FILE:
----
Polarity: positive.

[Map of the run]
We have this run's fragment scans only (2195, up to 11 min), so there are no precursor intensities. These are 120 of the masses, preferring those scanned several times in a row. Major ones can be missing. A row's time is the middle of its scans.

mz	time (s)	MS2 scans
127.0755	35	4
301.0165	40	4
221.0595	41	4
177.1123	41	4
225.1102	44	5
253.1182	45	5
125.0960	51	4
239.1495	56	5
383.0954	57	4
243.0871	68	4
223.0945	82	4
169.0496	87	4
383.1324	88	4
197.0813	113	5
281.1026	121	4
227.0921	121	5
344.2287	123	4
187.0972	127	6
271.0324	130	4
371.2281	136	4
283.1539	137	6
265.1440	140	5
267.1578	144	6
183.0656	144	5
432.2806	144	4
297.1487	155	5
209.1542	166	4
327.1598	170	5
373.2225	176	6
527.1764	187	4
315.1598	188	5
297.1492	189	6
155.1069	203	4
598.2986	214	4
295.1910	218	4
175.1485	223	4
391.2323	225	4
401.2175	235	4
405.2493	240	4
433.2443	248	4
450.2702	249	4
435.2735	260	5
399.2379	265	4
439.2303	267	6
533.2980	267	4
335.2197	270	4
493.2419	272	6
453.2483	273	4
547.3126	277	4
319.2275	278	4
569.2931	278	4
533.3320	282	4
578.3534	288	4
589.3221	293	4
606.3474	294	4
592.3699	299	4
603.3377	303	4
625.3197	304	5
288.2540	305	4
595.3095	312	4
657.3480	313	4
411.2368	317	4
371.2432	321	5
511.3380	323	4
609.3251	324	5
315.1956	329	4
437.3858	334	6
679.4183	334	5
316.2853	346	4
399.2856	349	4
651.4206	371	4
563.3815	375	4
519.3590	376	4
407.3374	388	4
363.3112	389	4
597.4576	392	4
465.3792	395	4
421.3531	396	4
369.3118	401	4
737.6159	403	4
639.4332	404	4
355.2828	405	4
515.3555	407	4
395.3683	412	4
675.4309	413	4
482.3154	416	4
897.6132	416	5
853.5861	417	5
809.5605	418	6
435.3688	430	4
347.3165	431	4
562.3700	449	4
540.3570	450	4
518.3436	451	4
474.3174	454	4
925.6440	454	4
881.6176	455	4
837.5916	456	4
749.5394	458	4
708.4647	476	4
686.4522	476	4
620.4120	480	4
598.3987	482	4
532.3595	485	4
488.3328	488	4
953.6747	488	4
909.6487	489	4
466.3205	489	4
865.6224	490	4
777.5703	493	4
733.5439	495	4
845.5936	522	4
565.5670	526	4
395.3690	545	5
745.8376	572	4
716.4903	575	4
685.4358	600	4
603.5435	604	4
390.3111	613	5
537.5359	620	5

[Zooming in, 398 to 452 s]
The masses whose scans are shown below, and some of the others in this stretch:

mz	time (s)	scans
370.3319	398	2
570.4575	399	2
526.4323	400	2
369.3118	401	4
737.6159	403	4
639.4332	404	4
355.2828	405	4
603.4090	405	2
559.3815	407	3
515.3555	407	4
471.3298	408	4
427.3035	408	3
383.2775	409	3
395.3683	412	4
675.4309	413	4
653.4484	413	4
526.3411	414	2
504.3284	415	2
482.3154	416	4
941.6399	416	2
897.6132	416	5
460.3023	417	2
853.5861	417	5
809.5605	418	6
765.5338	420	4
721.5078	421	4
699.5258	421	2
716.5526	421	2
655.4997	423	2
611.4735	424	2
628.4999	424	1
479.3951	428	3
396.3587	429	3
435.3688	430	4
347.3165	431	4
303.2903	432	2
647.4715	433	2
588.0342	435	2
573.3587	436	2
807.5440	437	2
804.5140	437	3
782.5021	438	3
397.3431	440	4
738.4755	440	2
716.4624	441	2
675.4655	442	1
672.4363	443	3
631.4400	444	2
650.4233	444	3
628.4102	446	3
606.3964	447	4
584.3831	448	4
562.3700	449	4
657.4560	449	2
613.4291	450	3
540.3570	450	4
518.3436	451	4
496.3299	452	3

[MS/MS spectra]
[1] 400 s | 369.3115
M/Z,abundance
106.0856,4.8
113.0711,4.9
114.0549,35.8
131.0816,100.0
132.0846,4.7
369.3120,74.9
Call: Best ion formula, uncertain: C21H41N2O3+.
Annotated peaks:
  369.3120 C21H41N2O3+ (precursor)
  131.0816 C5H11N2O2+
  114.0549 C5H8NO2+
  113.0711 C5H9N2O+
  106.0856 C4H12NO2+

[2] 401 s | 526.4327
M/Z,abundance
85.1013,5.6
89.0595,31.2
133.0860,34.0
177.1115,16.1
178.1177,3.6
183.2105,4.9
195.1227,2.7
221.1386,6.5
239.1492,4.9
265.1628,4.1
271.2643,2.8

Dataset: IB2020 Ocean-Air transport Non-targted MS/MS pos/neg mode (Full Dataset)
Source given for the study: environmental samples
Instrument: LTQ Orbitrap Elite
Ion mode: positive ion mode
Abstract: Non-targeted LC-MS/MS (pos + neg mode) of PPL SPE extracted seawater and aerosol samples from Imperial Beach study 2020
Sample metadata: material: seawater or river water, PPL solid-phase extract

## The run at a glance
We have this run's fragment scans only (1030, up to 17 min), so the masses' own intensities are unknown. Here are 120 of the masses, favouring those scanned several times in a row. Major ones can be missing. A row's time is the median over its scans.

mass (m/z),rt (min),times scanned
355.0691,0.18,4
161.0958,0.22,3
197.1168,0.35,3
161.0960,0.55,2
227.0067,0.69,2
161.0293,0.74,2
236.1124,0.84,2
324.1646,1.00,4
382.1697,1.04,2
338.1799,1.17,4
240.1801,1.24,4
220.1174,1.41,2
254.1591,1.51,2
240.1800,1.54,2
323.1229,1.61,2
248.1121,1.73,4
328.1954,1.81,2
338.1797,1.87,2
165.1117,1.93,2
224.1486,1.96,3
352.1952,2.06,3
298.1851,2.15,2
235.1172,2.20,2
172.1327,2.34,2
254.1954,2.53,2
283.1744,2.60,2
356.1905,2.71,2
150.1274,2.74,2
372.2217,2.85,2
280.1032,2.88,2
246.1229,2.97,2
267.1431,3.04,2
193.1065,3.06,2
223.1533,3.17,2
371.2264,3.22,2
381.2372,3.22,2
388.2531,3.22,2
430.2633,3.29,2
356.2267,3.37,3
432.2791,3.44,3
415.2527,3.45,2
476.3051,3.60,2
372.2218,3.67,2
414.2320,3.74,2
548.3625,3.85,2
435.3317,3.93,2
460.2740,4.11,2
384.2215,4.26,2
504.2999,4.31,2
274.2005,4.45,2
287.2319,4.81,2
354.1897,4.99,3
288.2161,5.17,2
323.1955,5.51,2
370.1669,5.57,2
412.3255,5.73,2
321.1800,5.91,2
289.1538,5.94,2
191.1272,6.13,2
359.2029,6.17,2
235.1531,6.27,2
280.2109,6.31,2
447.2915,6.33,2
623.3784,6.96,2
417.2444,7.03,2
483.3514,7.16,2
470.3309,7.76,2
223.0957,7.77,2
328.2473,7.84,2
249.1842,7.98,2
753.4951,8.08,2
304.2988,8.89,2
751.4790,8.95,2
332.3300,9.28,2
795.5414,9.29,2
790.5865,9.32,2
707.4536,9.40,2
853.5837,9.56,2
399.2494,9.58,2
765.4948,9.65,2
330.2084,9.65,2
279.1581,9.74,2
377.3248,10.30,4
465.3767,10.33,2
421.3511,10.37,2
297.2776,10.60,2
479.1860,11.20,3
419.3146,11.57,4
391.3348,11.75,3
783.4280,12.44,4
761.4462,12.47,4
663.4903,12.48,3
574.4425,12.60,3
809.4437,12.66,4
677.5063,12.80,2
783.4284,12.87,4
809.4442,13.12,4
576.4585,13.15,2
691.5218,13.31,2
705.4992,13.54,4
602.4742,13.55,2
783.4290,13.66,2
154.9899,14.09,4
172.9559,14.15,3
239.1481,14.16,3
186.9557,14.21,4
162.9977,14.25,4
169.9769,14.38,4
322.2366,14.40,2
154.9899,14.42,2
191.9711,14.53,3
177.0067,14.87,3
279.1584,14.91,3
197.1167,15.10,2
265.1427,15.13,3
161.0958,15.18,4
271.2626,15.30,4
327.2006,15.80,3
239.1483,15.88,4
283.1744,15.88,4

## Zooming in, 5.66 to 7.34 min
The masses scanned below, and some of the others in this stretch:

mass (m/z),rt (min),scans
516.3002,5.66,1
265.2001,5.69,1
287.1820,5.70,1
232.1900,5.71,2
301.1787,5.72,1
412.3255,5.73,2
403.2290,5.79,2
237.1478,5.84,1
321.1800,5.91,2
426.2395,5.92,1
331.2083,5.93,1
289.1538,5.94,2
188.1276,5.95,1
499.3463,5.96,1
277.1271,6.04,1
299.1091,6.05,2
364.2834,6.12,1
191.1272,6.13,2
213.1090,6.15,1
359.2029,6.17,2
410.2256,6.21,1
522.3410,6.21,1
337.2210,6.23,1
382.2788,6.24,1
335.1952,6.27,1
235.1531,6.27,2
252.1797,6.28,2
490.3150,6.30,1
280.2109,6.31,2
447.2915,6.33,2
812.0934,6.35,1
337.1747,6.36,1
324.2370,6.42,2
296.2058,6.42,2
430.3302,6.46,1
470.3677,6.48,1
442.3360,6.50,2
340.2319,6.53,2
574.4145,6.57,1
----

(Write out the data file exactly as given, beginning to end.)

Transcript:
Polarity: positive.

[Map of the run]
We have this run's fragment scans only (2195, up to 11 min), so there are no precursor intensities. These are 120 of the masses, preferring those scanned several times in a row. Major ones can be missing. A row's time is the middle of its scans.

mz	time (s)	MS2 scans
127.0755	35	4
301.0165	40	4
221.0595	41	4
177.1123	41	4
225.1102	44	5
253.1182	45	5
125.0960	51	4
239.1495	56	5
383.0954	57	4
243.0871	68	4
223.0945	82	4
169.0496	87	4
383.1324	88	4
197.0813	113	5
281.1026	121	4
227.0921	121	5
344.2287	123	4
187.0972	127	6
271.0324	130	4
371.2281	136	4
283.1539	137	6
265.1440	140	5
267.1578	144	6
183.0656	144	5
432.2806	144	4
297.1487	155	5
209.1542	166	4
327.1598	170	5
373.2225	176	6
527.1764	187	4
315.1598	188	5
297.1492	189	6
155.1069	203	4
598.2986	214	4
295.1910	218	4
175.1485	223	4
391.2323	225	4
401.2175	235	4
405.2493	240	4
433.2443	248	4
450.2702	249	4
435.2735	260	5
399.2379	265	4
439.2303	267	6
533.2980	267	4
335.2197	270	4
493.2419	272	6
453.2483	273	4
547.3126	277	4
319.2275	278	4
569.2931	278	4
533.3320	282	4
578.3534	288	4
589.3221	293	4
606.3474	294	4
592.3699	299	4
603.3377	303	4
625.3197	304	5
288.2540	305	4
595.3095	312	4
657.3480	313	4
411.2368	317	4
371.2432	321	5
511.3380	323	4
609.3251	324	5
315.1956	329	4
437.3858	334	6
679.4183	334	5
316.2853	346	4
399.2856	349	4
651.4206	371	4
563.3815	375	4
519.3590	376	4
407.3374	388	4
363.3112	389	4
597.4576	392	4
465.3792	395	4
421.3531	396	4
369.3118	401	4
737.6159	403	4
639.4332	404	4
355.2828	405	4
515.3555	407	4
395.3683	412	4
675.4309	413	4
482.3154	416	4
897.6132	416	5
853.5861	417	5
809.5605	418	6
435.3688	430	4
347.3165	431	4
562.3700	449	4
540.3570	450	4
518.3436	451	4
474.3174	454	4
925.6440	454	4
881.6176	455	4
837.5916	456	4
749.5394	458	4
708.4647	476	4
686.4522	476	4
620.4120	480	4
598.3987	482	4
532.3595	485	4
488.3328	488	4
953.6747	488	4
909.6487	489	4
466.3205	489	4
865.6224	490	4
777.5703	493	4
733.5439	495	4
845.5936	522	4
565.5670	526	4
395.3690	545	5
745.8376	572	4
716.4903	575	4
685.4358	600	4
603.5435	604	4
390.3111	613	5
537.5359	620	5

[Zooming in, 398 to 452 s]
The masses whose scans are shown below, and some of the others in this stretch:

mz	time (s)	scans
370.3319	398	2
570.4575	399	2
526.4323	400	2
369.3118	401	4
737.6159	403	4
639.4332	404	4
355.2828	405	4
603.4090	405	2
559.3815	407	3
515.3555	407	4
471.3298	408	4
427.3035	408	3
383.2775	409	3
395.3683	412	4
675.4309	413	4
653.4484	413	4
526.3411	414	2
504.3284	415	2
482.3154	416	4
941.6399	416	2
897.6132	416	5
460.3023	417	2
853.5861	417	5
809.5605	418	6
765.5338	420	4
721.5078	421	4
699.5258	421	2
716.5526	421	2
655.4997	423	2
611.4735	424	2
628.4999	424	1
479.3951	428	3
396.3587	429	3
435.3688	430	4
347.3165	431	4
303.2903	432	2
647.4715	433	2
588.0342	435	2
573.3587	436	2
807.5440	437	2
804.5140	437	3
782.5021	438	3
397.3431	440	4
738.4755	440	2
716.4624	441	2
675.4655	442	1
672.4363	443	3
631.4400	444	2
650.4233	444	3
628.4102	446	3
606.3964	447	4
584.3831	448	4
562.3700	449	4
657.4560	449	2
613.4291	450	3
540.3570	450	4
518.3436	451	4
496.3299	452	3

[MS/MS spectra]
[1] 400 s | 369.3115
M/Z,abundance
106.0856,4.8
113.0711,4.9
114.0549,35.8
131.0816,100.0
132.0846,4.7
369.3120,74.9
Call: Best ion formula, uncertain: C21H41N2O3+.
Annotated peaks:
  369.3120 C21H41N2O3+ (precursor)
  131.0816 C5H11N2O2+
  114.0549 C5H8NO2+
  113.0711 C5H9N2O+
  106.0856 C4H12NO2+

[2] 401 s | 526.4327
M/Z,abundance
85.1013,5.6
89.0595,31.2
133.0860,34.0
177.1115,16.1
178.1177,3.6
183.2105,4.9
195.1227,2.7
221.1386,6.5
239.1492,4.9
265.1628,4.1
271.2643,2.8

Dataset: IB2020 Ocean-Air transport Non-targted MS/MS pos/neg mode (Full Dataset)
Source given for the study: environmental samples
Instrument: LTQ Orbitrap Elite
Ion mode: positive ion mode
Abstract: Non-targeted LC-MS/MS (pos + neg mode) of PPL SPE extracted seawater and aerosol samples from Imperial Beach study 2020
Sample metadata: material: seawater or river water, PPL solid-phase extract

## The run at a glance
We have this run's fragment scans only (1030, up to 17 min), so the masses' own intensities are unknown. Here are 120 of the masses, favouring those scanned several times in a row. Major ones can be missing. A row's time is the median over its scans.

mass (m/z),rt (min),times scanned
355.0691,0.18,4
161.0958,0.22,3
197.1168,0.35,3
161.0960,0.55,2
227.0067,0.69,2
161.0293,0.74,2
236.1124,0.84,2
324.1646,1.00,4
382.1697,1.04,2
338.1799,1.17,4
240.1801,1.24,4
220.1174,1.41,2
254.1591,1.51,2
240.1800,1.54,2
323.1229,1.61,2
248.1121,1.73,4
328.1954,1.81,2
338.1797,1.87,2
165.1117,1.93,2
224.1486,1.96,3
352.1952,2.06,3
298.1851,2.15,2
235.1172,2.20,2
172.1327,2.34,2
254.1954,2.53,2
283.1744,2.60,2
356.1905,2.71,2
150.1274,2.74,2
372.2217,2.85,2
280.1032,2.88,2
246.1229,2.97,2
267.1431,3.04,2
193.1065,3.06,2
223.1533,3.17,2
371.2264,3.22,2
381.2372,3.22,2
388.2531,3.22,2
430.2633,3.29,2
356.2267,3.37,3
432.2791,3.44,3
415.2527,3.45,2
476.3051,3.60,2
372.2218,3.67,2
414.2320,3.74,2
548.3625,3.85,2
435.3317,3.93,2
460.2740,4.11,2
384.2215,4.26,2
504.2999,4.31,2
274.2005,4.45,2
287.2319,4.81,2
354.1897,4.99,3
288.2161,5.17,2
323.1955,5.51,2
370.1669,5.57,2
412.3255,5.73,2
321.1800,5.91,2
289.1538,5.94,2
191.1272,6.13,2
359.2029,6.17,2
235.1531,6.27,2
280.2109,6.31,2
447.2915,6.33,2
623.3784,6.96,2
417.2444,7.03,2
483.3514,7.16,2
470.3309,7.76,2
223.0957,7.77,2
328.2473,7.84,2
249.1842,7.98,2
753.4951,8.08,2
304.2988,8.89,2
751.4790,8.95,2
332.3300,9.28,2
795.5414,9.29,2
790.5865,9.32,2
707.4536,9.40,2
853.5837,9.56,2
399.2494,9.58,2
765.4948,9.65,2
330.2084,9.65,2
279.1581,9.74,2
377.3248,10.30,4
465.3767,10.33,2
421.3511,10.37,2
297.2776,10.60,2
479.1860,11.20,3
419.3146,11.57,4
391.3348,11.75,3
783.4280,12.44,4
761.4462,12.47,4
663.4903,12.48,3
574.4425,12.60,3
809.4437,12.66,4
677.5063,12.80,2
783.4284,12.87,4
809.4442,13.12,4
576.4585,13.15,2
691.5218,13.31,2
705.4992,13.54,4
602.4742,13.55,2
783.4290,13.66,2
154.9899,14.09,4
172.9559,14.15,3
239.1481,14.16,3
186.9557,14.21,4
162.9977,14.25,4
169.9769,14.38,4
322.2366,14.40,2
154.9899,14.42,2
191.9711,14.53,3
177.0067,14.87,3
279.1584,14.91,3
197.1167,15.10,2
265.1427,15.13,3
161.0958,15.18,4
271.2626,15.30,4
327.2006,15.80,3
239.1483,15.88,4
283.1744,15.88,4

## Zooming in, 5.66 to 7.34 min
The masses scanned below, and some of the others in this stretch:

mass (m/z),rt (min),scans
516.3002,5.66,1
265.2001,5.69,1
287.1820,5.70,1
232.1900,5.71,2
301.1787,5.72,1
412.3255,5.73,2
403.2290,5.79,2
237.1478,5.84,1
321.1800,5.91,2
426.2395,5.92,1
331.2083,5.93,1
289.1538,5.94,2
188.1276,5.95,1
499.3463,5.96,1
277.1271,6.04,1
299.1091,6.05,2
364.2834,6.12,1
191.1272,6.13,2
213.1090,6.15,1
359.2029,6.17,2
410.2256,6.21,1
522.3410,6.21,1
337.2210,6.23,1
382.2788,6.24,1
335.1952,6.27,1
235.1531,6.27,2
252.1797,6.28,2
490.3150,6.30,1
280.2109,6.31,2
447.2915,6.33,2
812.0934,6.35,1
337.1747,6.36,1
324.2370,6.42,2
296.2058,6.42,2
430.3302,6.46,1
470.3677,6.48,1
442.3360,6.50,2
340.2319,6.53,2
574.4145,6.57,1